I also regret not giving the students time to peer-assess their portfolios. While we were working on them, they did, of course, collaborate and help each other out at times, but they weren't given specific time to share. Sharing with peers and giving feedback is, of course, a key part of any publishing process and in our rush to finish them before the end of the year, we overlooked that step. Next year, we will move slower (and stop along the way to share) and I expect their ePortfolios to be even more amazing!
It has been suggested to me by many people on twitter that I use evernote next year as a way of keeping track of the students learning and then the website as a way of showcasing the best. I am currently leaning towards that route for next year (as I can see the value of having the two types) and am going to spend a day with AnneMarie Middleton
(fellow Surrey school teacher) working through how to make this work, before making up my mind.
But I wonder…have you created ePortfolios with your students? What format do you use? What will you use next year? Why? I would love to hear from you!
I am rediscovering my love for word clouds and thought I would share a few ways to use them in the classroom! But first, a quick explanation: tagxedo.com is a word cloud creator. You put in the words that you want to appear in the picture OR you enter the URL of a website. The more times a word appears in a document, the bigger it will be in the word cloud. Below is a word cloud I made using the URL for this blog. The largest words are TECHNOLOGY, INTEGRATING, GENIUS HOUR, BLOGGING, LEARN AND LEARNER. That is because those are the words that I use the most when I write my blog!
3 ways you can use word clouds with your students:
1. In September I have them do an All About Me picture. I tell them to type in their name 10 times (so it will be the largest) and then have them type in words that describe themselves. This is a great ways to get to know your students, for them to get to know each other and also gives you something to decorate the room with at the start of the year. Last year, I made word clouds with all of the grades 5s and 6s at my school and we decorated the whole computer lab. In my example below I used my name, interests, hobbies etc.
2. You can use them to create title pages. I had them put all of the words that they thought had to do with science and then we printed them and put them at the beginning of our Science Duotangs. They looked so great! And it also got them thinking about what science really is. I made this example using wikipedia's definition of science.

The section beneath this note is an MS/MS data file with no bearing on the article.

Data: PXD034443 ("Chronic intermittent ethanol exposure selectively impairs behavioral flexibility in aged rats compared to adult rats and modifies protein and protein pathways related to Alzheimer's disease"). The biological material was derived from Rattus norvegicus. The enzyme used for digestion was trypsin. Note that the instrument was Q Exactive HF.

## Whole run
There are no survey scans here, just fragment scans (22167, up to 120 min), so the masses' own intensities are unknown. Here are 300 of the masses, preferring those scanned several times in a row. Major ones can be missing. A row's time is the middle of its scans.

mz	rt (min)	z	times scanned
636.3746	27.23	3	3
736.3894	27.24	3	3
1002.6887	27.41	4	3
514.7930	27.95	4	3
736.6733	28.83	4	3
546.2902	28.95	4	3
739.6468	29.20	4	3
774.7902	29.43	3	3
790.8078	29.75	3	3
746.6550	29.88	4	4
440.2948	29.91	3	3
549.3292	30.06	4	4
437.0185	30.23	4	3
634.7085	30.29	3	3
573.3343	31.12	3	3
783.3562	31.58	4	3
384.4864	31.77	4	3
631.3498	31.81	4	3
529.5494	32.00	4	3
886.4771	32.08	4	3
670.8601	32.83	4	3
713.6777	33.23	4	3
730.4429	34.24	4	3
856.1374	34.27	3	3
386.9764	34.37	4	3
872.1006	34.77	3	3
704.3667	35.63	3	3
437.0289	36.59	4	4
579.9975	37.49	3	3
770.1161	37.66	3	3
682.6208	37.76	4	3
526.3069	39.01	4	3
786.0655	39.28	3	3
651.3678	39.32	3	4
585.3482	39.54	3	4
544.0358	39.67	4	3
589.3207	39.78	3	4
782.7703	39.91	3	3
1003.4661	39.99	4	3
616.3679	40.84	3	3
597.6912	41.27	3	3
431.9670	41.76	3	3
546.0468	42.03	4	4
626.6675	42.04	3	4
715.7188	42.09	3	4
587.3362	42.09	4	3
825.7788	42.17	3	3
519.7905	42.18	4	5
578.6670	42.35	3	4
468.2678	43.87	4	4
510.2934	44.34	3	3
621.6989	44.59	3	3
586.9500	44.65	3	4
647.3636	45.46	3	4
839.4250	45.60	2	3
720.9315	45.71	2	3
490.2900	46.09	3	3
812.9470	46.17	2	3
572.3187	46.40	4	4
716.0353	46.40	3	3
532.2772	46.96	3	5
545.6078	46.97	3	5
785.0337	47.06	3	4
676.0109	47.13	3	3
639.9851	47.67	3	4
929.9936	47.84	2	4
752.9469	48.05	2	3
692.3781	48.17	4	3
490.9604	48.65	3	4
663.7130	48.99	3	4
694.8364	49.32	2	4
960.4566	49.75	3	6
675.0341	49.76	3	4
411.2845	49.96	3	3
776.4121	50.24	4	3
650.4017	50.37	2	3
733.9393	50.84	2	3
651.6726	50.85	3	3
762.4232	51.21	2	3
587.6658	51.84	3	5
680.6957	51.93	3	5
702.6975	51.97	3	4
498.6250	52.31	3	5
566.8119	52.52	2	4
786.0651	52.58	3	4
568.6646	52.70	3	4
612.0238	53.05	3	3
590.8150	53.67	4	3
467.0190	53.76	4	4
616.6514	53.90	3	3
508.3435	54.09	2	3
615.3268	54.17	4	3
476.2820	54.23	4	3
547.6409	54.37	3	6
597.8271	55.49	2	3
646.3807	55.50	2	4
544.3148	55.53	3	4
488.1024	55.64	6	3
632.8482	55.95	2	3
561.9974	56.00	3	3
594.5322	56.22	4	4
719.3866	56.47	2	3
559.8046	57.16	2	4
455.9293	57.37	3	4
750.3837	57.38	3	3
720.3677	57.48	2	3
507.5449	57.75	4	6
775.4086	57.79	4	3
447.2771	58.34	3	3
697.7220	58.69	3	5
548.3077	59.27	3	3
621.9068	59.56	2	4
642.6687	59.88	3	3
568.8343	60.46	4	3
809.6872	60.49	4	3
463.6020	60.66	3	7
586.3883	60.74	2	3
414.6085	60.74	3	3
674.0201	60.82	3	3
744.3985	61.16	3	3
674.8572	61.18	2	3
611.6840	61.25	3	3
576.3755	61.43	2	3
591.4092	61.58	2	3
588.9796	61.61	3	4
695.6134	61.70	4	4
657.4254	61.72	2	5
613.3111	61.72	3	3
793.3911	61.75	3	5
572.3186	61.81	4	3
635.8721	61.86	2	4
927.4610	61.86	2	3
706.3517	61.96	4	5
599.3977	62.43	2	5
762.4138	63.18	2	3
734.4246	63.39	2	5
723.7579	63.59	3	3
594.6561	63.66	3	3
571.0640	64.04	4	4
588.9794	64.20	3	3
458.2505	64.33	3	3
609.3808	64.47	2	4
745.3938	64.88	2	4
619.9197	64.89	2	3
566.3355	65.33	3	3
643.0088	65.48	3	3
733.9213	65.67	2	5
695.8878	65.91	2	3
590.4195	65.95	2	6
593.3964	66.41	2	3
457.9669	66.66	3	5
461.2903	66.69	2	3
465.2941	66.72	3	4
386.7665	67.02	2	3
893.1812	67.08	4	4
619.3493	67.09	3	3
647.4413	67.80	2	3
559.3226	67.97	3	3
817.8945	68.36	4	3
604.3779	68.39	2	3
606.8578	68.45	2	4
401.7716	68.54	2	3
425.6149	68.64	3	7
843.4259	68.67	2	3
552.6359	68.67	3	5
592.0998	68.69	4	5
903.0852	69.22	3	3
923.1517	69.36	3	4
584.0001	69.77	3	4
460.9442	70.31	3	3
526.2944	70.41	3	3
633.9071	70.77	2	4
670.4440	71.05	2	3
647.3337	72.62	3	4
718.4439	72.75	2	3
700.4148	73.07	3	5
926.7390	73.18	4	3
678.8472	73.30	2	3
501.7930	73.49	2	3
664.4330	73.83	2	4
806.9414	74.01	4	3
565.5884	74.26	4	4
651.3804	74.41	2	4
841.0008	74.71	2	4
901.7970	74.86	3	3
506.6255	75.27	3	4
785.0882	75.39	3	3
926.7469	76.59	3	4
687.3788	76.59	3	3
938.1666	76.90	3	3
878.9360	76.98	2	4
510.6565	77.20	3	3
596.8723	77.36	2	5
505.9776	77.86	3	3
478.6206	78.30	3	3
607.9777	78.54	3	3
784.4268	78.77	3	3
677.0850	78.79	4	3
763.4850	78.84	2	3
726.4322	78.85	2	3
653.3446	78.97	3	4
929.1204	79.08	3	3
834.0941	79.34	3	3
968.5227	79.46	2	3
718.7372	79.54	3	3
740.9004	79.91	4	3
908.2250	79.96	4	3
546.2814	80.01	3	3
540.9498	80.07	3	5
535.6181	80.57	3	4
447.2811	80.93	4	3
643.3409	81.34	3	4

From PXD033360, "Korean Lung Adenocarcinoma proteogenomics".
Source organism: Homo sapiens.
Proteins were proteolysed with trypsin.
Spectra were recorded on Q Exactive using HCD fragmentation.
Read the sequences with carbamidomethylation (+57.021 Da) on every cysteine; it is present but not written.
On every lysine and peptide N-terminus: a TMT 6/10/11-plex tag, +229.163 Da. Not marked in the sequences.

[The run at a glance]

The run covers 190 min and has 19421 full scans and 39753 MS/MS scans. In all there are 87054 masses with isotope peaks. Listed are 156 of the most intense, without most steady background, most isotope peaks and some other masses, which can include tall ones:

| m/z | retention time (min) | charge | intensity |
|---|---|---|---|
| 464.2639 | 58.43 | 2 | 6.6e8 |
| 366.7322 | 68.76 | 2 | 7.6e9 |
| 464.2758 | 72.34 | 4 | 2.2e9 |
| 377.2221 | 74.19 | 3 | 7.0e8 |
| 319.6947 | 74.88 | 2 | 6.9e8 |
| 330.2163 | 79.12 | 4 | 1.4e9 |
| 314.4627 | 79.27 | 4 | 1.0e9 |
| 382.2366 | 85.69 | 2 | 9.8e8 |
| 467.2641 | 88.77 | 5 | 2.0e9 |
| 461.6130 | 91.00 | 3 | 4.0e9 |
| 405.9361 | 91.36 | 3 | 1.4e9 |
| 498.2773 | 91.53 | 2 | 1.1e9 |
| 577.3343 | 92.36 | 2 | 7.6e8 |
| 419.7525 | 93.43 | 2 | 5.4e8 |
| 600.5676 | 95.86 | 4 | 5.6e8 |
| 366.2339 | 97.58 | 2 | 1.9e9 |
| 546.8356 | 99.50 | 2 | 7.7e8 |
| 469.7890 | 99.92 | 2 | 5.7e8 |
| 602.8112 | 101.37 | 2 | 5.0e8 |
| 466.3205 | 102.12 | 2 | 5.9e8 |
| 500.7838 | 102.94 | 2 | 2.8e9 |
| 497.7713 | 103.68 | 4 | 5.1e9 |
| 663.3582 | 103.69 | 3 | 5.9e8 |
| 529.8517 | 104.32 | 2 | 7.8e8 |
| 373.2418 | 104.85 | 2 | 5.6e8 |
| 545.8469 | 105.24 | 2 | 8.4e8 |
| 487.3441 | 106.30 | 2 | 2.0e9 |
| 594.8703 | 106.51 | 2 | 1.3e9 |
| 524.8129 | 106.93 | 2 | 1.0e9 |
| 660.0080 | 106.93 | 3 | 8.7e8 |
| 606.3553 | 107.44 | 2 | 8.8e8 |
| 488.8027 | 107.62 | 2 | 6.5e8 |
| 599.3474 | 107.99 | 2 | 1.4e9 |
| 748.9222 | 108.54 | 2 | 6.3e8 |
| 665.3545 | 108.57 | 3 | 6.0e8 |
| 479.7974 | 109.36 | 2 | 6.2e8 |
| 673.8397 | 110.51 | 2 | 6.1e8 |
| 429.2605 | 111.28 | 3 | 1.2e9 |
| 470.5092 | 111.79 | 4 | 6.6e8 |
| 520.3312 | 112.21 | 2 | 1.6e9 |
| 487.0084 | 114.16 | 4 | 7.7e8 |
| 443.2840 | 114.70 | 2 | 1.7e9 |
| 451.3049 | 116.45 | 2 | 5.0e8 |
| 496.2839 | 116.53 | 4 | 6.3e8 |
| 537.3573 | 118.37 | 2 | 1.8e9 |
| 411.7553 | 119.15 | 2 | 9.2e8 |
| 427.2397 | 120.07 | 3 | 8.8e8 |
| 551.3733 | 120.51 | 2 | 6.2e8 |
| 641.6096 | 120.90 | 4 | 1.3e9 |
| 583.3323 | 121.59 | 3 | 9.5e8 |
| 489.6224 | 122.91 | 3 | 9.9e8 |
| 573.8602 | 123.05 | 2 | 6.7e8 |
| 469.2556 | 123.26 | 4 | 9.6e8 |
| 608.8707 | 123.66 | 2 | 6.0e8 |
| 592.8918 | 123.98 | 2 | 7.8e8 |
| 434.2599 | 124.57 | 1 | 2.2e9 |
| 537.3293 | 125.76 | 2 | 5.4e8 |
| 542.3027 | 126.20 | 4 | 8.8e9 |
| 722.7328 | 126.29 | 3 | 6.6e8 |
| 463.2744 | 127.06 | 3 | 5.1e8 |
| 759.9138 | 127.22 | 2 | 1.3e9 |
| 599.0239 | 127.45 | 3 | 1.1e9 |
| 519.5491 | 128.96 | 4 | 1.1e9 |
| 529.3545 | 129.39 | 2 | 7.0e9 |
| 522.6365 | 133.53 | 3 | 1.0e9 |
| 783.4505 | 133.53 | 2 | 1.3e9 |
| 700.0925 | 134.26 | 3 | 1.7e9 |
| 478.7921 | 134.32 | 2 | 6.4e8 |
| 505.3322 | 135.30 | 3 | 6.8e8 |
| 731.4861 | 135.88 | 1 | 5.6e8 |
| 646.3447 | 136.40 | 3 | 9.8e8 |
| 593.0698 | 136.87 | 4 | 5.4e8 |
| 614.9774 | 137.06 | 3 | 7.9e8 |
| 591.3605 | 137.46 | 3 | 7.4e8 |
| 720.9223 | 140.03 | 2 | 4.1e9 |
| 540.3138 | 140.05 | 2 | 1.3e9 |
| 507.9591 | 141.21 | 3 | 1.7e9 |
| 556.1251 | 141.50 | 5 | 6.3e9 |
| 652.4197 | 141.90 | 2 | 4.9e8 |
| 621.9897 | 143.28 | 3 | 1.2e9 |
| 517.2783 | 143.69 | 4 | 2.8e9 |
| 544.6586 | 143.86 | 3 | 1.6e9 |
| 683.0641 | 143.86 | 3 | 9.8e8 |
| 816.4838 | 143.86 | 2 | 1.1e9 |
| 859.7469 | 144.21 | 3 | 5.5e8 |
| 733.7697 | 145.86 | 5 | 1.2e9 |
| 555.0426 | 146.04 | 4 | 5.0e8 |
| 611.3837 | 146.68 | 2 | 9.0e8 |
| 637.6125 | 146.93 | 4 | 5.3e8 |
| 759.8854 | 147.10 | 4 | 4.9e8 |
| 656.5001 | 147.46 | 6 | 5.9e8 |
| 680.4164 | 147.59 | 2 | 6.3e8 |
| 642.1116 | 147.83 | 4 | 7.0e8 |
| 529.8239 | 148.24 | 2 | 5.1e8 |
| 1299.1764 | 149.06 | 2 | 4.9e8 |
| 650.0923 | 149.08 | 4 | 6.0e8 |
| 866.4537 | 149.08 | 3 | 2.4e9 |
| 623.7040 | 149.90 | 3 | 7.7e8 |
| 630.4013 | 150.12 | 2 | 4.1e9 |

3. Students can use them to make visual representations of their poetry. They would type up their poems and could then add to their poetry booklets OR save the jpeg of their cloud and put on their ePortfolios, blogs, etc.
There are so many other ways to use this cool web 2.0 tool (character study, mother's day cards...the list goes on and on...) If you haven't played around with word clouds yet, I suggest you do...a perfect rainy day activity for the summer break & we get lots of those here in the Lower Mainland ;)
I have a lot of people ask me (well, usually tweet me) this very question. And I realized that I talk about it, blog about it, and tweet about it all the time, but I have not actually put out a definition anywhere. So here it goes...
Genius Hour is a precious time, loved by all my students. It is when they are allowed to develop their own inquiry question about whatever it is that they want to explore. They are then given about 3 one hour Genius Hour sessions and then they are usually ready to present their learning to the class.
Genius Hour is an amazing time. All the kids are excited and this creates a buzz in the air! Some students are huddled around a laptop doing research on countries they are interested in, others are creating websites, PowerPoints and slideshows on an area of interest, and some are out in the hallway filming movies. Some aren't using technology at all, but rather are building and creating things with their hands. But no matter what they are working on, the common thread is that it is something they are interested in and/or passionate about.
I did not invent #geniushour
. I wish I had...but I didn't. I want to give credit for the idea of Genius Hour to the right people, but it is hard to tell who actually thought of it first. I heard about it from twitter. A colleague of mine, @HughTheTeacher